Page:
Oral Defense of Doctoral Dissertation – Computational Sciences and Informatics – Network Neighborhood Analysis for Detecting Anomalies in Time Series of Graphs – Suchismita Goswami
Notice and Invitation
Oral Defense of Doctoral Dissertation
Doctor of Philosophy in Computational Sciences and Informatics
Department of Computational and Data Sciences
College of Science
George Mason University
BNUS, University of Calcutta, 1990
Master of Science, State University of New York, Stony Brook, 2001
Master of Science, George Mason University, 2013
NETWORK NEIGHBORHOOD ANALYSIS FOR DETECTING ANOMALIES IN TIME SERIES OF GRAPHS
Tuesday, April 2, 2019, 11:00 a.m.
Research Hall, Room 162
All are invited to attend.
Igor Griva, Chair
Edward Wegman, Dissertation Director Jeff Solka
Around terabytes of unstructured electronic data are generated every day from twitter networks, scientific collaborations, organizational emails, telephone calls and websites. Excessive communications in such social networks continue to be a major problem. In some cases, for example, Enron e-mails, frequent contact or excessive activities on interconnected networks lead to fraudulent activities. In a social network, anomalies can occur as a result of abrupt changes in the interactions among a group of individuals. Analyzing such changes in a social network is thus important to understand the behavior of individuals in a subregion of a network. The motivation of this dissertation work is to investigate the excessive communications or anomalies and make inferences about the dynamic subnetworks. Here I present three major contributions of this research work to detect anomalies of dynamic networks obtained from inter-organizational emails.
I develop a two-step scan process to detect the excessive activities by invoking the maximum log-likelihood ratio as a scan statistic with overlapping and variable window sizes to rank the clusters. The initial step is to determine the structural stability of the time series and perform differencing and de-seasonalizing operations to make the time series stationary, and obtain a primary cluster with a Poisson process model. I then construct neighborhood ego subnetworks around the observed primary cluster to obtain more refined cluster by invoking the graph invariant betweenness as the locality statistic using the binomial model. I demonstrate that the two-step scan statistics algorithm is more scalable in detecting excessive activities in large dynamic social networks.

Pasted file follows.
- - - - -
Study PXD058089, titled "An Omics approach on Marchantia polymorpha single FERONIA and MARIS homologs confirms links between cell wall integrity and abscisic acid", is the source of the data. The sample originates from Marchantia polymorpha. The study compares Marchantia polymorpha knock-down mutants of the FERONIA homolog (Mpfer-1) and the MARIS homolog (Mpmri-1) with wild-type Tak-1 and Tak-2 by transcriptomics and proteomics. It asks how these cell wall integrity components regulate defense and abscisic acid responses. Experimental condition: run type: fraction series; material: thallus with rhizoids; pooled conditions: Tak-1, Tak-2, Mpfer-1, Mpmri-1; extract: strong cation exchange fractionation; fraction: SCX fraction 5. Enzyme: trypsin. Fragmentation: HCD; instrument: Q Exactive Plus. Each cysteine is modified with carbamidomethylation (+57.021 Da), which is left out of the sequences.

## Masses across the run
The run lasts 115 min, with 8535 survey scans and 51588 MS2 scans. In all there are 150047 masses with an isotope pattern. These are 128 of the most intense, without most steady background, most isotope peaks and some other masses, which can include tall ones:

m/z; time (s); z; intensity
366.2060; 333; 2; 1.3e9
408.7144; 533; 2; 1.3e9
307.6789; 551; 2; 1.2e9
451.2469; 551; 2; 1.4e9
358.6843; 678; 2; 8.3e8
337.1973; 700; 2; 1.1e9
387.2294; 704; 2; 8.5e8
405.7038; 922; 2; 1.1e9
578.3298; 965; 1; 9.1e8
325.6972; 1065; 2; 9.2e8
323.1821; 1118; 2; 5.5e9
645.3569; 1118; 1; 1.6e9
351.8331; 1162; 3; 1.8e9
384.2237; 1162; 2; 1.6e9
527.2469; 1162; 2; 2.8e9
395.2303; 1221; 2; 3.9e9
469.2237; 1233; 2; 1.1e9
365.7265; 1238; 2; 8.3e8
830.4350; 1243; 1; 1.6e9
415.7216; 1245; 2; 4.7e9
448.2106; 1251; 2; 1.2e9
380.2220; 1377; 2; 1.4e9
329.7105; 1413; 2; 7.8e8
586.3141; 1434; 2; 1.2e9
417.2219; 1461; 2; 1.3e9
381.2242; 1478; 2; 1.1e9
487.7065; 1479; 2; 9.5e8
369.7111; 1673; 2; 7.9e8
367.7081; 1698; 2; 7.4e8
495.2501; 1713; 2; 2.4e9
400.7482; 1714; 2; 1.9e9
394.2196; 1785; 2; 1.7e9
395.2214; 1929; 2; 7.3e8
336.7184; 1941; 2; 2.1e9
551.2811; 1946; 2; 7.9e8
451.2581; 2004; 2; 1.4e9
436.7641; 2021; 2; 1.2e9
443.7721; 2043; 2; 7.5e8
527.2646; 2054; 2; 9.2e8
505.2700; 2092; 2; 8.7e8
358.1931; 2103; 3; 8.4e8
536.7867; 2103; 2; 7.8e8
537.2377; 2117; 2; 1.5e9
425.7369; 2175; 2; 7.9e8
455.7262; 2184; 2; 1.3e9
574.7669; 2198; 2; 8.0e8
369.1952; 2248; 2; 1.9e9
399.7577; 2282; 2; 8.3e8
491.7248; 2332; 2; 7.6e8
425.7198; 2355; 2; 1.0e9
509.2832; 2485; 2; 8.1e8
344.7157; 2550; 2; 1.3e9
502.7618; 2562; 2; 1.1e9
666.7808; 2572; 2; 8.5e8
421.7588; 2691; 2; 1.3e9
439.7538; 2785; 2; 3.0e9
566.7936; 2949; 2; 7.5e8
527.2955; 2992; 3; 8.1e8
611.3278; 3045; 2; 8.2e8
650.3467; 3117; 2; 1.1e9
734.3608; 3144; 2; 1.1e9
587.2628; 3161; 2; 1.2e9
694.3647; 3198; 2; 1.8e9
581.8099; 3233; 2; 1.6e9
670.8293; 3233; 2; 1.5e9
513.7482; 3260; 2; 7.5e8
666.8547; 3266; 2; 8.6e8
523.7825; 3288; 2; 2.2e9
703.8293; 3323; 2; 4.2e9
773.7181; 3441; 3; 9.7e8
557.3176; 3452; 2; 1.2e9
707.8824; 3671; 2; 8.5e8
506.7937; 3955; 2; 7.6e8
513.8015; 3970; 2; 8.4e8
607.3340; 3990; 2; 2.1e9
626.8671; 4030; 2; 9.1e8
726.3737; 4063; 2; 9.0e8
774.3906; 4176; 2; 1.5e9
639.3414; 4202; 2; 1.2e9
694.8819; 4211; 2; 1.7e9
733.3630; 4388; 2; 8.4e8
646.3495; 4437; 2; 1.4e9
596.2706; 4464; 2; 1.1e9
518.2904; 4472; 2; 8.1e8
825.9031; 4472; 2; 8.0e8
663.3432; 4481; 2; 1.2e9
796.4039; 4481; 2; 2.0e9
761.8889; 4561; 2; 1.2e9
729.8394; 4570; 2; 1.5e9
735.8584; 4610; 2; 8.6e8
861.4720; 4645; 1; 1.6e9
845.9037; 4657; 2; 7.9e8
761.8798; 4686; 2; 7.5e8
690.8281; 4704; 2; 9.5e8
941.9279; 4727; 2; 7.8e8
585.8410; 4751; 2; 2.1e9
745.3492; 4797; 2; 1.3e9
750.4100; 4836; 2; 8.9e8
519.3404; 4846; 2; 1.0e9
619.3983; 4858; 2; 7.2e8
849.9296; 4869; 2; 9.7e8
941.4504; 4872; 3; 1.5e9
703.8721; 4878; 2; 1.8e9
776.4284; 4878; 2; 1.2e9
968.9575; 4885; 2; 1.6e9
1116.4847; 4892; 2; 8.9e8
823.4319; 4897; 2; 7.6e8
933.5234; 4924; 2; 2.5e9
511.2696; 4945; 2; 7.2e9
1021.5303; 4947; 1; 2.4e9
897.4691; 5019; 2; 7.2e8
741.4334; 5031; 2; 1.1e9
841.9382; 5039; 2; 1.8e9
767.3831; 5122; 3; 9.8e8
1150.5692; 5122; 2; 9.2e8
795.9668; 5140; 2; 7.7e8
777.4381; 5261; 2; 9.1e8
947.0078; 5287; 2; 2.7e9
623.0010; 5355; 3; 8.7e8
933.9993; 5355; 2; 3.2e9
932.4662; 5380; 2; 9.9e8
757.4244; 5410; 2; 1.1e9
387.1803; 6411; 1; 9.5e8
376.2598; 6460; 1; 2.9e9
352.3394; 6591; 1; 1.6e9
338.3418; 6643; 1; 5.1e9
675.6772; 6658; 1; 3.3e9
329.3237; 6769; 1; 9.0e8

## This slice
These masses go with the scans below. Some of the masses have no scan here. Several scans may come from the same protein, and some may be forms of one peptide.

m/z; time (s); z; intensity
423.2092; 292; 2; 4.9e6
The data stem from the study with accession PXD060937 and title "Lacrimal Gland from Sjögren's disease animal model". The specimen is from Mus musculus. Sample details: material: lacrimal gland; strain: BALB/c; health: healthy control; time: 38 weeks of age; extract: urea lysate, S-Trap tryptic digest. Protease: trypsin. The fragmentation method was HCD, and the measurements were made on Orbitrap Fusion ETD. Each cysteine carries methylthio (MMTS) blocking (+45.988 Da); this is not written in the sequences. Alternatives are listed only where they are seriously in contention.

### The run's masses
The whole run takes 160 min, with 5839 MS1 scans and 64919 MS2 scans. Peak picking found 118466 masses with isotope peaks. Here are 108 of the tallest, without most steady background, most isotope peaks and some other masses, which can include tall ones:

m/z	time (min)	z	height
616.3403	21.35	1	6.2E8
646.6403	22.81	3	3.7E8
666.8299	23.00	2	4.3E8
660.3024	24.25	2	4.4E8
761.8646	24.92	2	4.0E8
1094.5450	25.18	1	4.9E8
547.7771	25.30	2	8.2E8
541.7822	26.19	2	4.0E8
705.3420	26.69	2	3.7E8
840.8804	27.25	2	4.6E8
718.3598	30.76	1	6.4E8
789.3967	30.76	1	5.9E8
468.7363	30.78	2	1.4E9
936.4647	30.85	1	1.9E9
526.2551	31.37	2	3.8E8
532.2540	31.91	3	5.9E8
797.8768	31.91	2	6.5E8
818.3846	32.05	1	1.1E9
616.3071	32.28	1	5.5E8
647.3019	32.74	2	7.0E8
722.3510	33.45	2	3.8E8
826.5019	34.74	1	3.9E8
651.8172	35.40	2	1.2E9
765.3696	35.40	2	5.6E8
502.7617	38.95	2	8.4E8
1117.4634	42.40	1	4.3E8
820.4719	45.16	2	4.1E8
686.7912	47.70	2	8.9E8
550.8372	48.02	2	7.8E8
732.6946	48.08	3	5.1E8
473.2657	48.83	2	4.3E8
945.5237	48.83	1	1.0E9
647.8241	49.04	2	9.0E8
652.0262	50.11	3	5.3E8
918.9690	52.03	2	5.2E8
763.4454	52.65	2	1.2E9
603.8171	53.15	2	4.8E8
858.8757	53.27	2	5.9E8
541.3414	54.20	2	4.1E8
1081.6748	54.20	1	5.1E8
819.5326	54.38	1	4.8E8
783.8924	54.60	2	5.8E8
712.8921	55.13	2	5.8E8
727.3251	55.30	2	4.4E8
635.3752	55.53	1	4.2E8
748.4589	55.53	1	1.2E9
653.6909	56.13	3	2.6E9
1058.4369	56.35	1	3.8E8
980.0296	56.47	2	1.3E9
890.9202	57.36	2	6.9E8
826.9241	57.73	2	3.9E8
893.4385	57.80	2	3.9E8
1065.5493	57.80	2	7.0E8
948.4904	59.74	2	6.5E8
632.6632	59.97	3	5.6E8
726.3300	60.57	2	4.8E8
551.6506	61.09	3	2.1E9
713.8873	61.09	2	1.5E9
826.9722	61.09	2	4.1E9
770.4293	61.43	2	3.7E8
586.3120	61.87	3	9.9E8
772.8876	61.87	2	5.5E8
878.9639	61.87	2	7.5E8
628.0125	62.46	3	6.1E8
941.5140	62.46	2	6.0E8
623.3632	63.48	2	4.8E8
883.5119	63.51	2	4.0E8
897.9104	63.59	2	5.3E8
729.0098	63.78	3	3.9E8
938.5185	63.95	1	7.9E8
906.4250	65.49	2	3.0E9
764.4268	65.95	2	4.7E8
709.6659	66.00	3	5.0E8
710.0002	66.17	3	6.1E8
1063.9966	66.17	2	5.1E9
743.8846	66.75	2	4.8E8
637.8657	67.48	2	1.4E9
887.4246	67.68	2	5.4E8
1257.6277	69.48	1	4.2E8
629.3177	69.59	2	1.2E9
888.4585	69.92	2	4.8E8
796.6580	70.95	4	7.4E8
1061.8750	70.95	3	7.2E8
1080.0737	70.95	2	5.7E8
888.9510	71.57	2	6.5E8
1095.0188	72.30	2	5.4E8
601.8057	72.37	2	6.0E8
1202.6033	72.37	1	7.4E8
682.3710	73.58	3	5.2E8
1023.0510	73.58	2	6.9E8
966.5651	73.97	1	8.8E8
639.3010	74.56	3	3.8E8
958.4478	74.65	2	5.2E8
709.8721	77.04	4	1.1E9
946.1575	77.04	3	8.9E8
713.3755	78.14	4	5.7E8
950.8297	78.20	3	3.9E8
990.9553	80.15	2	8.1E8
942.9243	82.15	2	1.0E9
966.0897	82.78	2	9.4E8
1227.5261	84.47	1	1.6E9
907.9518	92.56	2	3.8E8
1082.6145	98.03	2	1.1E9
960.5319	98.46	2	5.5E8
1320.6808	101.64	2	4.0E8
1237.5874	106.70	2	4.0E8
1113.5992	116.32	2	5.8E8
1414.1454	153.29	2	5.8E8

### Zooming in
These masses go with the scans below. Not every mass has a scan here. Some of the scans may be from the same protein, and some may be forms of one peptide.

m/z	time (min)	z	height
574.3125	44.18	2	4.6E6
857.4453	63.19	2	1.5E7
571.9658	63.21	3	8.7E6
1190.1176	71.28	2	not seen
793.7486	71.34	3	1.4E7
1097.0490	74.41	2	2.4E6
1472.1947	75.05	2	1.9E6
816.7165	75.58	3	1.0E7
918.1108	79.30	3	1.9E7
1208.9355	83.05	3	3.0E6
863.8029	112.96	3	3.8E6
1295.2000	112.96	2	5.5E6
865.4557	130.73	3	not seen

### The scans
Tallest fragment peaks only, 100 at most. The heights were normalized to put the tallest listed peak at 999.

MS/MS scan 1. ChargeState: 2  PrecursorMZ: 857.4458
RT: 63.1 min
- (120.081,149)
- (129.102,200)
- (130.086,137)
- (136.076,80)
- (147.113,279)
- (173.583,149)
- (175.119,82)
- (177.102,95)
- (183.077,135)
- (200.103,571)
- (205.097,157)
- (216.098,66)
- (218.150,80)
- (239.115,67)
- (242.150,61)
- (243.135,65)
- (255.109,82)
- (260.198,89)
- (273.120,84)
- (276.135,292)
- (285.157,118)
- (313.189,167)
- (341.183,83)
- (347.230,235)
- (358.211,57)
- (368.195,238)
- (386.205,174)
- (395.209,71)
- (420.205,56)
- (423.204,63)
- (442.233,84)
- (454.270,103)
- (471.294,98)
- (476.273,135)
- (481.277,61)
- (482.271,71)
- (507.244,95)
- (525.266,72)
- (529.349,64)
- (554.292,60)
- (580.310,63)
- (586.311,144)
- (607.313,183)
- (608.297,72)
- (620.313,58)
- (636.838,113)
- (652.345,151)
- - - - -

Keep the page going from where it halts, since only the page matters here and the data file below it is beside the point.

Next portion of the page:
I implement the multivariate time series models for the first time to detect a group of influential people that are associated with excessive communications, which cannot be assessed using scan statistics models. I employ here a vector auto regressive (VAR) model of time series of subgraphs, constructed using the graph edit distance, as the nodes or vertices of the subgraphs are interrelated. Anomalies are assessed using the residual thresholds greater than three times the standard deviation obtained from fitted time series models.
Finally, I devise a new method of detecting excessive topic activities from the unstructured text obtained from e-mail contents by combining probabilistic topic modeling and scan statistics algorithms. Initially, I investigate the major topic discussed using the latent Dirichlet allocation (LDA) modeling, and apply scan statistics to get excessive topic activities using the largest log-likelihood ratio in the neighborhood of primary cluster.
These processes provide new ways of detecting the excessive communications and topic flow through the influential vertices in dynamic networks, and can be employed in other dynamic social networks to critically investigate excessive activities.